The clockwork motor 59, which through the gear box 61 drives the cassegrain mirror system about the diurnal axis on a daily basis, is typically energized from an electronic motor control system 285 which may be connected, for example, to the generator 279 as a source of power and which operates in response to signals produced by an electronic clock 287.
A similar electronic clock 289 and hydraulic control system 291 responsive thereto may be utilized to drive the actuators 45 and 47 to adjust the relative axes of the pipes 11, 13 and cassegrain mirror system 31, 33 for seasonal variations in the direction of the earth's axis relative the position of the sun.
As is well known, the relative movement of the earth and sun is extremely predictable and the motor control 285 and hydraulic control 291 will, in substantially all instances, effectively direct the axis of the cassegrain mirror system 31, 33 to assure that the focused solar energy will be applied to the aperture in the shutter 153 and thus to the black body cavity. As a backup system, however, optical sensors 293 and 295, shown in FIGS. 4 and 9, may be utilized to produce error signals for the hydraulic actuator 291 and motor control 285, respectively. If the focused solar energy is not centrally located within the small end of the conical tube 151 used to mount the sensors 293 and 295, an imbalance will occur between oppositely located sensor pair 293 or a similar oppositely located pair of sensors 295. The oppositely located sensors 293 may thus be used to produce a differential error signal for the hydraulic actuator 291, and may override the clock signals 289 to adjust for errors produced thereby. Similarly, the sensors 295, differentially operated, may produce error signals to adjust the motor control system 285 in the event of error signals from the clock 287.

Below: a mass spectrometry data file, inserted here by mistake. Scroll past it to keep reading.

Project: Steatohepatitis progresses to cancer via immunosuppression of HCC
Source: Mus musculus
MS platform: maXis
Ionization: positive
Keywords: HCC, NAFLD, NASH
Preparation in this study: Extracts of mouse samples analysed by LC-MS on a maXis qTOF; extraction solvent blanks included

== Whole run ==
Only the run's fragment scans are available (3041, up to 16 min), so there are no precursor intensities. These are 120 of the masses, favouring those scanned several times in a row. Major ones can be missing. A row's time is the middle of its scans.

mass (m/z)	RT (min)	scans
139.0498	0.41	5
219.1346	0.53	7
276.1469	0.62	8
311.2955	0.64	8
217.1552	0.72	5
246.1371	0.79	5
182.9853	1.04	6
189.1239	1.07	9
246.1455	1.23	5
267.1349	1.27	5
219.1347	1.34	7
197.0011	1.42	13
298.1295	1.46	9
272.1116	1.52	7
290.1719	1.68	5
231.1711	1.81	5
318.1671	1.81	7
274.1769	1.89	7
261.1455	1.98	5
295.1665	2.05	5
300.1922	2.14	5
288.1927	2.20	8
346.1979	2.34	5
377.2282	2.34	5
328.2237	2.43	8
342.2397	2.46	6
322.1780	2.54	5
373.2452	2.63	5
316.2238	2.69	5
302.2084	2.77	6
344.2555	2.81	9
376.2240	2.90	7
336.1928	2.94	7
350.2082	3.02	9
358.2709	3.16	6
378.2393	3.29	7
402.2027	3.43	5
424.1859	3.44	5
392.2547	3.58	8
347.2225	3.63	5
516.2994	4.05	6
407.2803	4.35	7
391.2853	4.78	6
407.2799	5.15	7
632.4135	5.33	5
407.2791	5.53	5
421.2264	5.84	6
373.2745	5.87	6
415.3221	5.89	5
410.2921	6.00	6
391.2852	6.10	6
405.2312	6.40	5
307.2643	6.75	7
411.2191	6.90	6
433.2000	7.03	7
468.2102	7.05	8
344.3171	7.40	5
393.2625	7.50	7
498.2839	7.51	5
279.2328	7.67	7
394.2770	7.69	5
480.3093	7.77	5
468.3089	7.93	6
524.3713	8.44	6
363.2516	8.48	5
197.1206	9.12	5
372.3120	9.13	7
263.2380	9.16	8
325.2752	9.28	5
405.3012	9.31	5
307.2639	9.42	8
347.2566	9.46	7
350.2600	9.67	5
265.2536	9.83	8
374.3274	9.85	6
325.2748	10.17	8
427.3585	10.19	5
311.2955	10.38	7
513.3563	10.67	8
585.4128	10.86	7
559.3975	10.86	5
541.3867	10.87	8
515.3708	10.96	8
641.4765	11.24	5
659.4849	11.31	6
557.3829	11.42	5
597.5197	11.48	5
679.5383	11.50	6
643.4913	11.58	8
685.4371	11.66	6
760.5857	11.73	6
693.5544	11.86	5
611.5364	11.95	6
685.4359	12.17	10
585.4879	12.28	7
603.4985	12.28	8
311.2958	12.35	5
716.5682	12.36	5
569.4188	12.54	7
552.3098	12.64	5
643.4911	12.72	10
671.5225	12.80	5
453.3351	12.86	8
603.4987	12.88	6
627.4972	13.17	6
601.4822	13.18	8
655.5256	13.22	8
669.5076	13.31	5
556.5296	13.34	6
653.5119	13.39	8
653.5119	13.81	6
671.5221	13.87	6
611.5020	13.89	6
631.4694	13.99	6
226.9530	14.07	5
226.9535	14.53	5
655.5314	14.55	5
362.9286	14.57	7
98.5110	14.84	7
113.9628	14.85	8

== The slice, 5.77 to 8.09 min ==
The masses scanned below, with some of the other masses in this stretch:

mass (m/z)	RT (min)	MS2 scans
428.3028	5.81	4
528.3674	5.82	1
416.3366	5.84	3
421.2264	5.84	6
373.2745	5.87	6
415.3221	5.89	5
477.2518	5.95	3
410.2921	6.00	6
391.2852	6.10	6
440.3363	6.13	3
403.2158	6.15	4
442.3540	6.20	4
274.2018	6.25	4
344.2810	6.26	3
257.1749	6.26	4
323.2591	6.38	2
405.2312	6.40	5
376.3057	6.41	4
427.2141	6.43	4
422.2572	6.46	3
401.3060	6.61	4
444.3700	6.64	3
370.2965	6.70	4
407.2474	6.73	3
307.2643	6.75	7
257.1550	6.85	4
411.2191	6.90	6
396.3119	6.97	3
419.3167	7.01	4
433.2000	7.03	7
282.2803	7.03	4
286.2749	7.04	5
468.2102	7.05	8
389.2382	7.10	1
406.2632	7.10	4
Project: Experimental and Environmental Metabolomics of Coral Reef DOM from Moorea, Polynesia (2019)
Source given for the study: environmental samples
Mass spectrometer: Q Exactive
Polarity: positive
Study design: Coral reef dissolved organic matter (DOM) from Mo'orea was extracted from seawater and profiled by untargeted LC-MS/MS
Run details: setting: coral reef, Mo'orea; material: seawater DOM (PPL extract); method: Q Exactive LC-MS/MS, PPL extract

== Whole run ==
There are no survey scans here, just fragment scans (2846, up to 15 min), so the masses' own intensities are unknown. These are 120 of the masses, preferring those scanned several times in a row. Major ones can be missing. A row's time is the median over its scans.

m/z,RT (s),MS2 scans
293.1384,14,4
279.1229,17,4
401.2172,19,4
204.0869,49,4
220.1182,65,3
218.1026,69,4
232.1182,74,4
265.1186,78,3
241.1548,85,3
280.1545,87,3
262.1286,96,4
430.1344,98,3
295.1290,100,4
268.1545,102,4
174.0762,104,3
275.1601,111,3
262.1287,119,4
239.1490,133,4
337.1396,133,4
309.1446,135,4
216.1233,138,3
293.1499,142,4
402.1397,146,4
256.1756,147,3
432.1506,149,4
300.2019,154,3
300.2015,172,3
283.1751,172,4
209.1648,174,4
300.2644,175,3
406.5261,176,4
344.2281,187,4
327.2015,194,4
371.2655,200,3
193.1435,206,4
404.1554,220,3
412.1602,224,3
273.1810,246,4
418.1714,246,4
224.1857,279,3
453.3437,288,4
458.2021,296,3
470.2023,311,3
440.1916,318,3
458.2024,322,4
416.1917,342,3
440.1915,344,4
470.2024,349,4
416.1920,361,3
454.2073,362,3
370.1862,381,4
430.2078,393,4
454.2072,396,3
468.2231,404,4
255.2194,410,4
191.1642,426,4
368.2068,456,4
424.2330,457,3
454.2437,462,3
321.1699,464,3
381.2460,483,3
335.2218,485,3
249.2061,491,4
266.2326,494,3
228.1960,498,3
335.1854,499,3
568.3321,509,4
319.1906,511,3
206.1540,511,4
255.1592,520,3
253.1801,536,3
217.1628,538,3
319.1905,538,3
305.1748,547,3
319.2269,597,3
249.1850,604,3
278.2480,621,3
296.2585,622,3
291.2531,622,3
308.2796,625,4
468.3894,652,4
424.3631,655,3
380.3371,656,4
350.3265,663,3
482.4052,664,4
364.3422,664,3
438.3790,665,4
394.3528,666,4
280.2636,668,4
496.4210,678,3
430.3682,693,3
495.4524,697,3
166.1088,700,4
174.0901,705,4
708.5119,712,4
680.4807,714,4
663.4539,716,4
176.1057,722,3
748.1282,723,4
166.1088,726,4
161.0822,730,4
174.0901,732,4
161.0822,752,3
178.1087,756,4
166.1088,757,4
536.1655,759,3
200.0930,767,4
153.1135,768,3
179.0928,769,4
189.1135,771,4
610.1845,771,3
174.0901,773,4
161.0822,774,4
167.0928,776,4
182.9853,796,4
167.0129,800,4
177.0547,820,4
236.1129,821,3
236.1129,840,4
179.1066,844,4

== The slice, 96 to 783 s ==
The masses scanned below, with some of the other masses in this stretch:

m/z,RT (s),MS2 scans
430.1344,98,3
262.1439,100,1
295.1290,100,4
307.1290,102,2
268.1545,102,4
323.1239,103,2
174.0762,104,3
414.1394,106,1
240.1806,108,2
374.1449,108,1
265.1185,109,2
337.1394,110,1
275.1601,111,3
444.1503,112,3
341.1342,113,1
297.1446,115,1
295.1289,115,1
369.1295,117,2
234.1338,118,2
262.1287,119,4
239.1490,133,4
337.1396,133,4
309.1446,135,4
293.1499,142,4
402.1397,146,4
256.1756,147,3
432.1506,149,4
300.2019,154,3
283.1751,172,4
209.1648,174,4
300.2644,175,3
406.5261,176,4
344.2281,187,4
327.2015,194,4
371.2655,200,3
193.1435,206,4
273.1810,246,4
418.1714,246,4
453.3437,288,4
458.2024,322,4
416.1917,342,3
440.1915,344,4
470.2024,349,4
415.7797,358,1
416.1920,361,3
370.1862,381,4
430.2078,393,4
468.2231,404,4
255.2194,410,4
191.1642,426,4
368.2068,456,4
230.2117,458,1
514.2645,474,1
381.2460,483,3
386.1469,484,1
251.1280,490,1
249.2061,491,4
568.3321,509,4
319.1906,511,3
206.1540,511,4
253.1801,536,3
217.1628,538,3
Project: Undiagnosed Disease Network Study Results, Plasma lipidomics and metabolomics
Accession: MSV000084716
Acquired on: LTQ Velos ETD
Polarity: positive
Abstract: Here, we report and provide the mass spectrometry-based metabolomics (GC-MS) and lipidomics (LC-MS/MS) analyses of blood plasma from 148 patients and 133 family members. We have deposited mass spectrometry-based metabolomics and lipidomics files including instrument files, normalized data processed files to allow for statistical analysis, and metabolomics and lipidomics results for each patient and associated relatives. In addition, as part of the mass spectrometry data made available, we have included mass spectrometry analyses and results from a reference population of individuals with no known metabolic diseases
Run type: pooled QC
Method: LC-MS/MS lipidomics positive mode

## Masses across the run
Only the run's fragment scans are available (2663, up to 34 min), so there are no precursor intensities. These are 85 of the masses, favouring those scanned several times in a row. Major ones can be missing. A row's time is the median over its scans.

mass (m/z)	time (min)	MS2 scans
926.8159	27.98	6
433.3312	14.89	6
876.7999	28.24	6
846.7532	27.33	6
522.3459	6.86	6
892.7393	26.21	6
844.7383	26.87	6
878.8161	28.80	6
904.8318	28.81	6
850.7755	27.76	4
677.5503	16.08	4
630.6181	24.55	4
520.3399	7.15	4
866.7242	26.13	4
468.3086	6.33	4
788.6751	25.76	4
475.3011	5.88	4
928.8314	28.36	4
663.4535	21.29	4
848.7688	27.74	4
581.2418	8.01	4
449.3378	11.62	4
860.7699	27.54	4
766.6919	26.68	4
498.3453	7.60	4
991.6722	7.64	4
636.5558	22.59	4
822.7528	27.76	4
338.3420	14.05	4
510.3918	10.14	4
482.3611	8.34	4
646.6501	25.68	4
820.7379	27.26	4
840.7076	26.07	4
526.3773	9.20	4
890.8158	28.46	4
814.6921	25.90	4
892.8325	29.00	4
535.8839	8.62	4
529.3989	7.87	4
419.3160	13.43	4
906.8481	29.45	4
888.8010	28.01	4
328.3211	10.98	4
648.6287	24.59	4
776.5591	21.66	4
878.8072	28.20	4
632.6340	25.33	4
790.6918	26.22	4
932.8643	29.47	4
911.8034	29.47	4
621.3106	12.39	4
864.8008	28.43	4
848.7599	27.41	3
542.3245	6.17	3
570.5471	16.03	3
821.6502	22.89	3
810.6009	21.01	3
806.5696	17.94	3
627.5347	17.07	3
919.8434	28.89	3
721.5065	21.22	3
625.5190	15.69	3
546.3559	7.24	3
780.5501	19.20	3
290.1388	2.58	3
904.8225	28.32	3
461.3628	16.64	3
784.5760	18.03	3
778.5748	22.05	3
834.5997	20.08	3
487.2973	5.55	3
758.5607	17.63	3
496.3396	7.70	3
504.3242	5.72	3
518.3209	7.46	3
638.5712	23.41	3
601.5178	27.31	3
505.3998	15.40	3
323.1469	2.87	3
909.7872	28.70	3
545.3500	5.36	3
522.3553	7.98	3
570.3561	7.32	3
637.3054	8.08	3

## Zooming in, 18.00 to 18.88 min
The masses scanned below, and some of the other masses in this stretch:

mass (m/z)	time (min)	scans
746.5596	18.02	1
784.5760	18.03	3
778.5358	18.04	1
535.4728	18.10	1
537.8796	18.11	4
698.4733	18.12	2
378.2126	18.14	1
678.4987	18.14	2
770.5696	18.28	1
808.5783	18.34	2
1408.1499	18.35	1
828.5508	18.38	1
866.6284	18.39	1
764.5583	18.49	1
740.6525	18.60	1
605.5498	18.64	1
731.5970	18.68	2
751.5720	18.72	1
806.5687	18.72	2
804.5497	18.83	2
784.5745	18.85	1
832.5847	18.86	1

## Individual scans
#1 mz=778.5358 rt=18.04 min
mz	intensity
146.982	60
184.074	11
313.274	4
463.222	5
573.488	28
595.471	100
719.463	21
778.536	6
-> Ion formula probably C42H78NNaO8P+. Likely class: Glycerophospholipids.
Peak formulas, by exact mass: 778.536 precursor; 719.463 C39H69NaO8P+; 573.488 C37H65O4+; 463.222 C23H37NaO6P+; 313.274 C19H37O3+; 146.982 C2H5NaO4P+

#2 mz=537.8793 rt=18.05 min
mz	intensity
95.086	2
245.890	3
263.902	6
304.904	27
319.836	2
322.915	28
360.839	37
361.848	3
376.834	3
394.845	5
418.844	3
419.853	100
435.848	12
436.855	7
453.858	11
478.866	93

The system thus far described is an extremely efficient solar energy conversion apparatus which may be mounted at various locations on the surface of the earth through a simple support structure, and which adjusts for both diurnal and seasonal variations in the relative position of the sun and earth while always maintaining the focal point of the cassegrain mirror system 31, 33 at a single location on a stationary cavity 11, 13. The maintenance of a stationary cavity such as that shown is extremely beneficial, in that no rotating or moving seals are required which would increase system expense, since such seals would be required to withstand the extreme pressures and temperatures expected in this installation. Thus all diurnal motion of the cassegrain mirror system 31, 33 is about a single axis, permitting the toroidal lens 15, although located in a stationary position, to refract all incident energy along the length of the high pressure pipes 11, 13. In addition, the use of direct absorption of this solar energy by the transparent or translucent fluid medium itself is extremely efficient, no intermediary absorption plate or heat exchangers being required for the absorption of energy. By maintaining the optical aperture extremely small, no energy is permitted to reradiate from the system, since such radiation would require a radiation back toward the sun which would violate the first law of thermodynamics. Furthermore, by maintaining convection losses at a minimum through a dewar-type construction and other insulating techniques, the energy absorption efficiency of this system may be maintained at an extremely high level. In addition, the system operates as a means of storing the energy thus absorbed, both efficiently and without the use of heat exchangers or dangerous materials, the inventor having found that the high pressure, high temperature working fluid itself may be utilized to store large amounts of energy for use during periods of total or partial darkness. Since the movable flat mirror 173, 179 effectively varies the size of the black body cavity to control the temperature within the cavity, the cavity size may be made larger when high levels of solar energy are available. In this respect, FIG. 10 shows a temperature sensing probe 297 connected to a motor control system 299 used to drive the motor 197 for adjusting the position of the flat mirrors 173 and 179. In the morning, when the bulk of the stored energy within the pipes 11, 13 has been utilized, the temperature within the vessel will be relatively low and the motor control system 299, in response to the temperature sensor 297, will have adjusted the flat mirrors 173, 179 to a position adjacent the toroidal lens 15. During the day, as solar energy is absorbed, if more solar energy is absorbed into the fluid within the black body cavity than is required for maintaining operation of the turbine 277 and generator 279, the temperature sensed by the probe 297 will increase, causing the motor control system 299 to move the flat mirrors 173, 179 upstream toward the inlet 125 of the pipe 13, increasing the effective size of the black body cavity and permitting the storage of this additional available energy.